Eighth Grade is so grounded in the reality of middle school it almost operates like a horrible collective flashback.
"The Replacements" is slap-happy entertainment painted in broad strokes, two coats thick. It's like a standard sports movie, but with every point made twice or three times--as if we'd never seen one before. And the musical score provides such painstaking instructions about how to feel during every scene, it's like the booklet that tells you how to unpack your computer.
Gene Hackman and Keanu Reeves star, and this is not a distinguished entry in their filmographies. As the movie opens, a pro football strike is under way, and the crusty old team owner (Jack Warden) has hired Jimmy McGinty (Gene Hackman) to coach the team. Hackman says he'll assemble a pickup team--but only if he can pick the players himself. His first choice is a kid named Shane Falco (Reeves), currently scraping gunk off the sides of boats, but known to McGinty as a promising quarterback.
Perhaps it will help to evoke the mood of the movie if we start with Falco's first scene. He is underwater, working on a boat, when he sees a football on the bottom. He swims down, grabs it and discovers it is a trophy-- engraved with his own name! No doubt he tossed it there during a time of despair. This is why they pay screenwriters so well, to think this stuff up. Just can't keep the kid down.
There is a convention older than Shakespeare that drama requires low characters to provide the broth through which the exalted characters swim. In "The Replacements," Hackman and Reeves are the heroes, and most of the other characters provide low comedy, including a Welsh placekicker (Rhys Ifans) who chain-smokes, even while actually on the playing field, and other recruits including a sumo wrestler, a mad dog who attacks anything that is red, and a deaf lineman ("Look at it this way: He'll never be called offsides on an audible").
John Debney's musical score works on this material something like the alternate commentary track on a DVD. It comments on every scene. When Reeves talks, there is sometimes actually a violin beneath him to lend additional nobility. Hackman gets resolute music. The team has a group of pompon cheerleaders who seem to have wandered in from a soft-core film of their own, and there is a scene where their lascivious choreography on the sidelines distracts the San Diego team so severely that our guys pull off a key play. Never before in the history of football movies have the cheerleaders had a larger role than the opposing team.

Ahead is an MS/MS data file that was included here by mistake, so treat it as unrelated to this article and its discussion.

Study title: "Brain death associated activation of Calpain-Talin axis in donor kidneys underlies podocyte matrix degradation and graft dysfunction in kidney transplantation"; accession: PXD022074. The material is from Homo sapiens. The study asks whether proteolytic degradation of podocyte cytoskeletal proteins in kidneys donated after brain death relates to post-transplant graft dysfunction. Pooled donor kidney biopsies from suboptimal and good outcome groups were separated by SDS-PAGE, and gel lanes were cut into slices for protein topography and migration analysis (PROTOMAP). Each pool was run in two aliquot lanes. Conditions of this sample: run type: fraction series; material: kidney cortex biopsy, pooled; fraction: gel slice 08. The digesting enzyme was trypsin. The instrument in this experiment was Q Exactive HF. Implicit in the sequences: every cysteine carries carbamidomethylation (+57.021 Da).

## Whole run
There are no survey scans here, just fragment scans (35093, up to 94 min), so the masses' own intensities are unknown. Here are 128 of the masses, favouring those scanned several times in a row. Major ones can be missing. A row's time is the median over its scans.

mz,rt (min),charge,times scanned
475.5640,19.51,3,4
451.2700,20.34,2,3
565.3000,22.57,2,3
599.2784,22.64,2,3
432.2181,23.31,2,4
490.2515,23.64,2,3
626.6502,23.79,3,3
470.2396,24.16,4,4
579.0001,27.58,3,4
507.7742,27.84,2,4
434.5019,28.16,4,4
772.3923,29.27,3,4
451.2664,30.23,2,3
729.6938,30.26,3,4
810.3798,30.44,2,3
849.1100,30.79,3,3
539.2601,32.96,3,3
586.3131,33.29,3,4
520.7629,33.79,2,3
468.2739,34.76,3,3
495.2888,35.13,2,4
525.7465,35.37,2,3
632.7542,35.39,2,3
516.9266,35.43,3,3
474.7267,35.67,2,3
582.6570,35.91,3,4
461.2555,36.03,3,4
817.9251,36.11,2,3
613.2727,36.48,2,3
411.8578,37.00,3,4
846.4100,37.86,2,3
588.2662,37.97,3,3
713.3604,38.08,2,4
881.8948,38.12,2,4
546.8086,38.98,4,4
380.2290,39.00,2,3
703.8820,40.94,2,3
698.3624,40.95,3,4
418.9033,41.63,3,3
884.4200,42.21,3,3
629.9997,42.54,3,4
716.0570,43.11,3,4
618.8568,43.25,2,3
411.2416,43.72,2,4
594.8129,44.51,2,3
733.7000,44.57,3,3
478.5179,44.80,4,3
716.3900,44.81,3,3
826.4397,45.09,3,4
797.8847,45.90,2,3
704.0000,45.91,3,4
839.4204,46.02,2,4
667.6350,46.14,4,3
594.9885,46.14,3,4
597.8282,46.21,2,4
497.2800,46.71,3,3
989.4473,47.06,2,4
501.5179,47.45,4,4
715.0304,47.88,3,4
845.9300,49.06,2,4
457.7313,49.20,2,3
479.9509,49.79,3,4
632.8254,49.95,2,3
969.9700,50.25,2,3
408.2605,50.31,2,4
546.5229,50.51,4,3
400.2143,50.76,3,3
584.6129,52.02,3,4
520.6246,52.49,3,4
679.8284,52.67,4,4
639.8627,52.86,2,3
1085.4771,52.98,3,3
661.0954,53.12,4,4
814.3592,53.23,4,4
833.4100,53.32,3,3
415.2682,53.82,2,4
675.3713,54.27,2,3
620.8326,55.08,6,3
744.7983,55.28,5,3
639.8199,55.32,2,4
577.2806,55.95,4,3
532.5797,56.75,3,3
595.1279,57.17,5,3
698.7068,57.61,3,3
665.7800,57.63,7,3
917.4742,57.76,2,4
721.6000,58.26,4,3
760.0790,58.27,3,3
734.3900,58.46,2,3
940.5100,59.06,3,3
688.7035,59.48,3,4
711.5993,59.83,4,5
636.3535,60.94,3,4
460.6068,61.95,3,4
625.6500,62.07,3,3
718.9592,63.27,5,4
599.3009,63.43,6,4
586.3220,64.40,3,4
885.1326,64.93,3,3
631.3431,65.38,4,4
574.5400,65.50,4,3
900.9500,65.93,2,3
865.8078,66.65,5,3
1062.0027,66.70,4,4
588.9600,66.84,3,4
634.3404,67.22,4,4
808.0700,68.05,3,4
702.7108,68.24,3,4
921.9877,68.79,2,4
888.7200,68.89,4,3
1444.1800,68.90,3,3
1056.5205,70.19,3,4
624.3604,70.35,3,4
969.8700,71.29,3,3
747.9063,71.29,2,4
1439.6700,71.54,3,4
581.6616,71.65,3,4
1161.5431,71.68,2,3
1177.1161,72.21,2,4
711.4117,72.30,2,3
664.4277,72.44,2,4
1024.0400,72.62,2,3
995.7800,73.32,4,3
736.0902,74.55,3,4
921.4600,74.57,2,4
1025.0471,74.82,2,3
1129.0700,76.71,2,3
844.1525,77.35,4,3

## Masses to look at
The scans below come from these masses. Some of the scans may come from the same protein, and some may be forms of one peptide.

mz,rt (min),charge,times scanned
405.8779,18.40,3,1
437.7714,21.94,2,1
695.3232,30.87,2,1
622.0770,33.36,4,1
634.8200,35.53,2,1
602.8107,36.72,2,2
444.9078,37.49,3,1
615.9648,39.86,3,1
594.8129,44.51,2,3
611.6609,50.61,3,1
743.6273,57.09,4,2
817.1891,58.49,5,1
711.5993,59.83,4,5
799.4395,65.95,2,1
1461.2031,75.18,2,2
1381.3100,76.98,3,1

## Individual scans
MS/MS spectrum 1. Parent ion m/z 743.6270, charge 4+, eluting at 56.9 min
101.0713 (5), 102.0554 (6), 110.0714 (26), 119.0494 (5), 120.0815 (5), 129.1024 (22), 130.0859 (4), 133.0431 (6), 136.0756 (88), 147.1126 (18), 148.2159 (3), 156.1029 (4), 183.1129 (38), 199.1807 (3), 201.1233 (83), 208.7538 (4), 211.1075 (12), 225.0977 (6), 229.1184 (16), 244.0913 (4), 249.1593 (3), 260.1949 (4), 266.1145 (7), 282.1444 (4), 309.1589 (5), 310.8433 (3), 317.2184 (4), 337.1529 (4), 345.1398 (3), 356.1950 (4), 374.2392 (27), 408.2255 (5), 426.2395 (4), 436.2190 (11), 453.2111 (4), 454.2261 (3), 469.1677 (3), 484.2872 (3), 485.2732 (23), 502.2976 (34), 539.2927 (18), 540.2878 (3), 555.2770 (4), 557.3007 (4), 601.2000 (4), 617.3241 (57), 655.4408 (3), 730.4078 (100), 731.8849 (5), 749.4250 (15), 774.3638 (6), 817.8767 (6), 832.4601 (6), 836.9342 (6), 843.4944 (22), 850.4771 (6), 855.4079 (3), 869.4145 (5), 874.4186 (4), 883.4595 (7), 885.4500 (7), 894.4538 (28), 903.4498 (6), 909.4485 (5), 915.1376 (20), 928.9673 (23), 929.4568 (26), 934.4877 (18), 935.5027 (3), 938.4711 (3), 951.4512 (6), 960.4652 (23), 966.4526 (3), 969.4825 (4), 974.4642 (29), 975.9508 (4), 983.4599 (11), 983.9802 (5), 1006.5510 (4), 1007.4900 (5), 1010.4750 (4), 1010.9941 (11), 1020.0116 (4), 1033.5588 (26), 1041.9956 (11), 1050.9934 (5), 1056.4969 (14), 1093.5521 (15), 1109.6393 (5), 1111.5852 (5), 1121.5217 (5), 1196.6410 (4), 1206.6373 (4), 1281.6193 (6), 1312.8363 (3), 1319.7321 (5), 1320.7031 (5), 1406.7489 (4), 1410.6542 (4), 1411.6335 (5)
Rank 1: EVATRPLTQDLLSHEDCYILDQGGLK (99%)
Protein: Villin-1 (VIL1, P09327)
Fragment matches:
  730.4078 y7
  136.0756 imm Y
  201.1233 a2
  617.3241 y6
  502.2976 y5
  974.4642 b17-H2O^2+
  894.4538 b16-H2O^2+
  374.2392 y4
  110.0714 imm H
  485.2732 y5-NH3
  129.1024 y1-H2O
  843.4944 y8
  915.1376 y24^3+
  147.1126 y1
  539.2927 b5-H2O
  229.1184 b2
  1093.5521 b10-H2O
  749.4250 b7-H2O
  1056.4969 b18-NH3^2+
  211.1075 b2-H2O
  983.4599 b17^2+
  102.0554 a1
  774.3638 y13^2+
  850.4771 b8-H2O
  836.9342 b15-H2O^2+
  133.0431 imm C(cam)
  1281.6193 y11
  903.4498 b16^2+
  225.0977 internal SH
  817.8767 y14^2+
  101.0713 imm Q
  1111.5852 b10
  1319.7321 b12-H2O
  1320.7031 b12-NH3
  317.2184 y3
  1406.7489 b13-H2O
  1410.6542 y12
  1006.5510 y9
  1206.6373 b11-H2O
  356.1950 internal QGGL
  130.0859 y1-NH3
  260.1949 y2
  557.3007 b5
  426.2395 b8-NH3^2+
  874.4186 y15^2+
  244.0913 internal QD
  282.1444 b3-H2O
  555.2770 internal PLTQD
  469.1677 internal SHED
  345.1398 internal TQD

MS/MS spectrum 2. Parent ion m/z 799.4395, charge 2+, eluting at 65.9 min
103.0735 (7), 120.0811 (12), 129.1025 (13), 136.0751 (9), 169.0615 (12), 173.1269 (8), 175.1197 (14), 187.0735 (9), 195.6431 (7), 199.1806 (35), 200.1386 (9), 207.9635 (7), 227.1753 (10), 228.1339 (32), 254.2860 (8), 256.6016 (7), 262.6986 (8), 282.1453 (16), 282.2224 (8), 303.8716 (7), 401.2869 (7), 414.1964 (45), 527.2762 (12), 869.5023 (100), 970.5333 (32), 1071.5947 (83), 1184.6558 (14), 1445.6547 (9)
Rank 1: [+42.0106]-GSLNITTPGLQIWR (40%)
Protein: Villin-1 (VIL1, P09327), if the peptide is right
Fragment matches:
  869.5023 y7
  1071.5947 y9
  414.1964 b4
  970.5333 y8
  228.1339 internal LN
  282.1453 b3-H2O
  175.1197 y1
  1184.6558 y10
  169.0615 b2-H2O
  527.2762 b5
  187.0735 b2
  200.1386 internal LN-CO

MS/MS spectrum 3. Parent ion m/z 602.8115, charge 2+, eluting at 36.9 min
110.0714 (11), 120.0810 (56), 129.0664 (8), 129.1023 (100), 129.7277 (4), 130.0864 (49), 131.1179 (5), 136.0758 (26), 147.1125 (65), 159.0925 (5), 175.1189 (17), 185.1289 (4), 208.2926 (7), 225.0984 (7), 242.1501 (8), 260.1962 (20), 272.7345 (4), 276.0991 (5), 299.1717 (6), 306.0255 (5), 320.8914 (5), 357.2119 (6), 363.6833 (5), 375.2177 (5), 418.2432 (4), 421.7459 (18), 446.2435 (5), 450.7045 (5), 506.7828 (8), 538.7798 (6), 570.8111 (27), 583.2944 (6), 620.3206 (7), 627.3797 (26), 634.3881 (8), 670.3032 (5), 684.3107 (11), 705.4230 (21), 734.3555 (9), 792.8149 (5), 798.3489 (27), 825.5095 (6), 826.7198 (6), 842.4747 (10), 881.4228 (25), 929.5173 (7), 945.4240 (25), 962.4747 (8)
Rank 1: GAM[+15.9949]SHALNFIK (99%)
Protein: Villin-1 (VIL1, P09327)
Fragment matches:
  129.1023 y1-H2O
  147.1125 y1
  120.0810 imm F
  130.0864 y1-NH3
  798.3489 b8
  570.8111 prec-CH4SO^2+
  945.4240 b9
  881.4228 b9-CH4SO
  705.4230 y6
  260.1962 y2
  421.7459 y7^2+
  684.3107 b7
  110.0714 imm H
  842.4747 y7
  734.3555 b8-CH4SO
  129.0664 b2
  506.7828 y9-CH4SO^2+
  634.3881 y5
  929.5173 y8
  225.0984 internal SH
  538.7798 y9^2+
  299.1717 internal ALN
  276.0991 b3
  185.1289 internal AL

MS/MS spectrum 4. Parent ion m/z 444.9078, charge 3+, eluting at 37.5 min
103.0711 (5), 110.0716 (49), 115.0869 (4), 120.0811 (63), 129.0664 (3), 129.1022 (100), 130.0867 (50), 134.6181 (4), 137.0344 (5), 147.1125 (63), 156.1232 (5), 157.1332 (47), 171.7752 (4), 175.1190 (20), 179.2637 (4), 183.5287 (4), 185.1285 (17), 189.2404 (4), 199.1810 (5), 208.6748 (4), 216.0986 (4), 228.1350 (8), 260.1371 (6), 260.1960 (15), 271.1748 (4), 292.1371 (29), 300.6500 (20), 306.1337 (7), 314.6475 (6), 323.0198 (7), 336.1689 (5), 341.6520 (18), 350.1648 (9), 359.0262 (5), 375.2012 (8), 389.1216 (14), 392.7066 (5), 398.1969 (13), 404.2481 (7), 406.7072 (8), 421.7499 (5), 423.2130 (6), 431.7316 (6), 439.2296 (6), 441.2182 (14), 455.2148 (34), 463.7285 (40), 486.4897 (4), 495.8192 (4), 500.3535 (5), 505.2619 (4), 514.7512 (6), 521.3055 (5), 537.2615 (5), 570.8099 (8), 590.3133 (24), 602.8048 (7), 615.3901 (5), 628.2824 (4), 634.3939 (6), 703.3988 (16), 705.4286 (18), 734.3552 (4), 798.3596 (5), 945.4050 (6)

An even more curious role is given to John Madden and Pat Summerall, playing themselves as play-by-play announcers. It is not that hard in the movies to create the illusion that the announcers are actually in a real stadium looking at a real game. But it's too much for "The Replacements," which stashes them in a booth with a couple of TV monitors and has them stand around awkwardly as if looking at a game. Sometimes they're not even looking in the same direction.
There are of course personal issues to be settled in the movie, and a romance between Falco and cute pompon girl Annabelle Farrell (Brooke Langton). Also the nasty first-string quarterback from the regular season (Brett Cullen), who fancies Annabelle and hates Falco. And backstage politics involving whether the owner will respect his pledge to let the old coach call the shots.
The movie's approach to labor unions is casual, to say the least. Reeves and all of his teammates are scabs, but "The Replacements" can't be bothered with details like that, and indeed seems to think the regular players are the bad guys. The standard way the media handles such situations is to consider striking players as overpaid and selfish. Of course owners, sponsors and the media, who dine off the players' brief careers, are more overpaid and more selfish, but that's the way the world turns.
The football footage is at least mostly comprehensible; director Howard Deutch tries to make sense of the plays, instead of opting for shapeless montages of colors and action, as Oliver Stone did in "Any Given Sunday." But Stone's characters were conceived on a higher level--more complex, smarter, realistic--and his issues were more grown up, compared to the slam-bam cheerleading that passes for thought here. It goes without saying that everything is settled in the last play in the last seconds of the last game of the season, and if you think "The Replacements" has the nerve to surprise you, you've got the wrong movie.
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An interview with Terry Gilliam, director of "The Man Who Killed Don Quixote."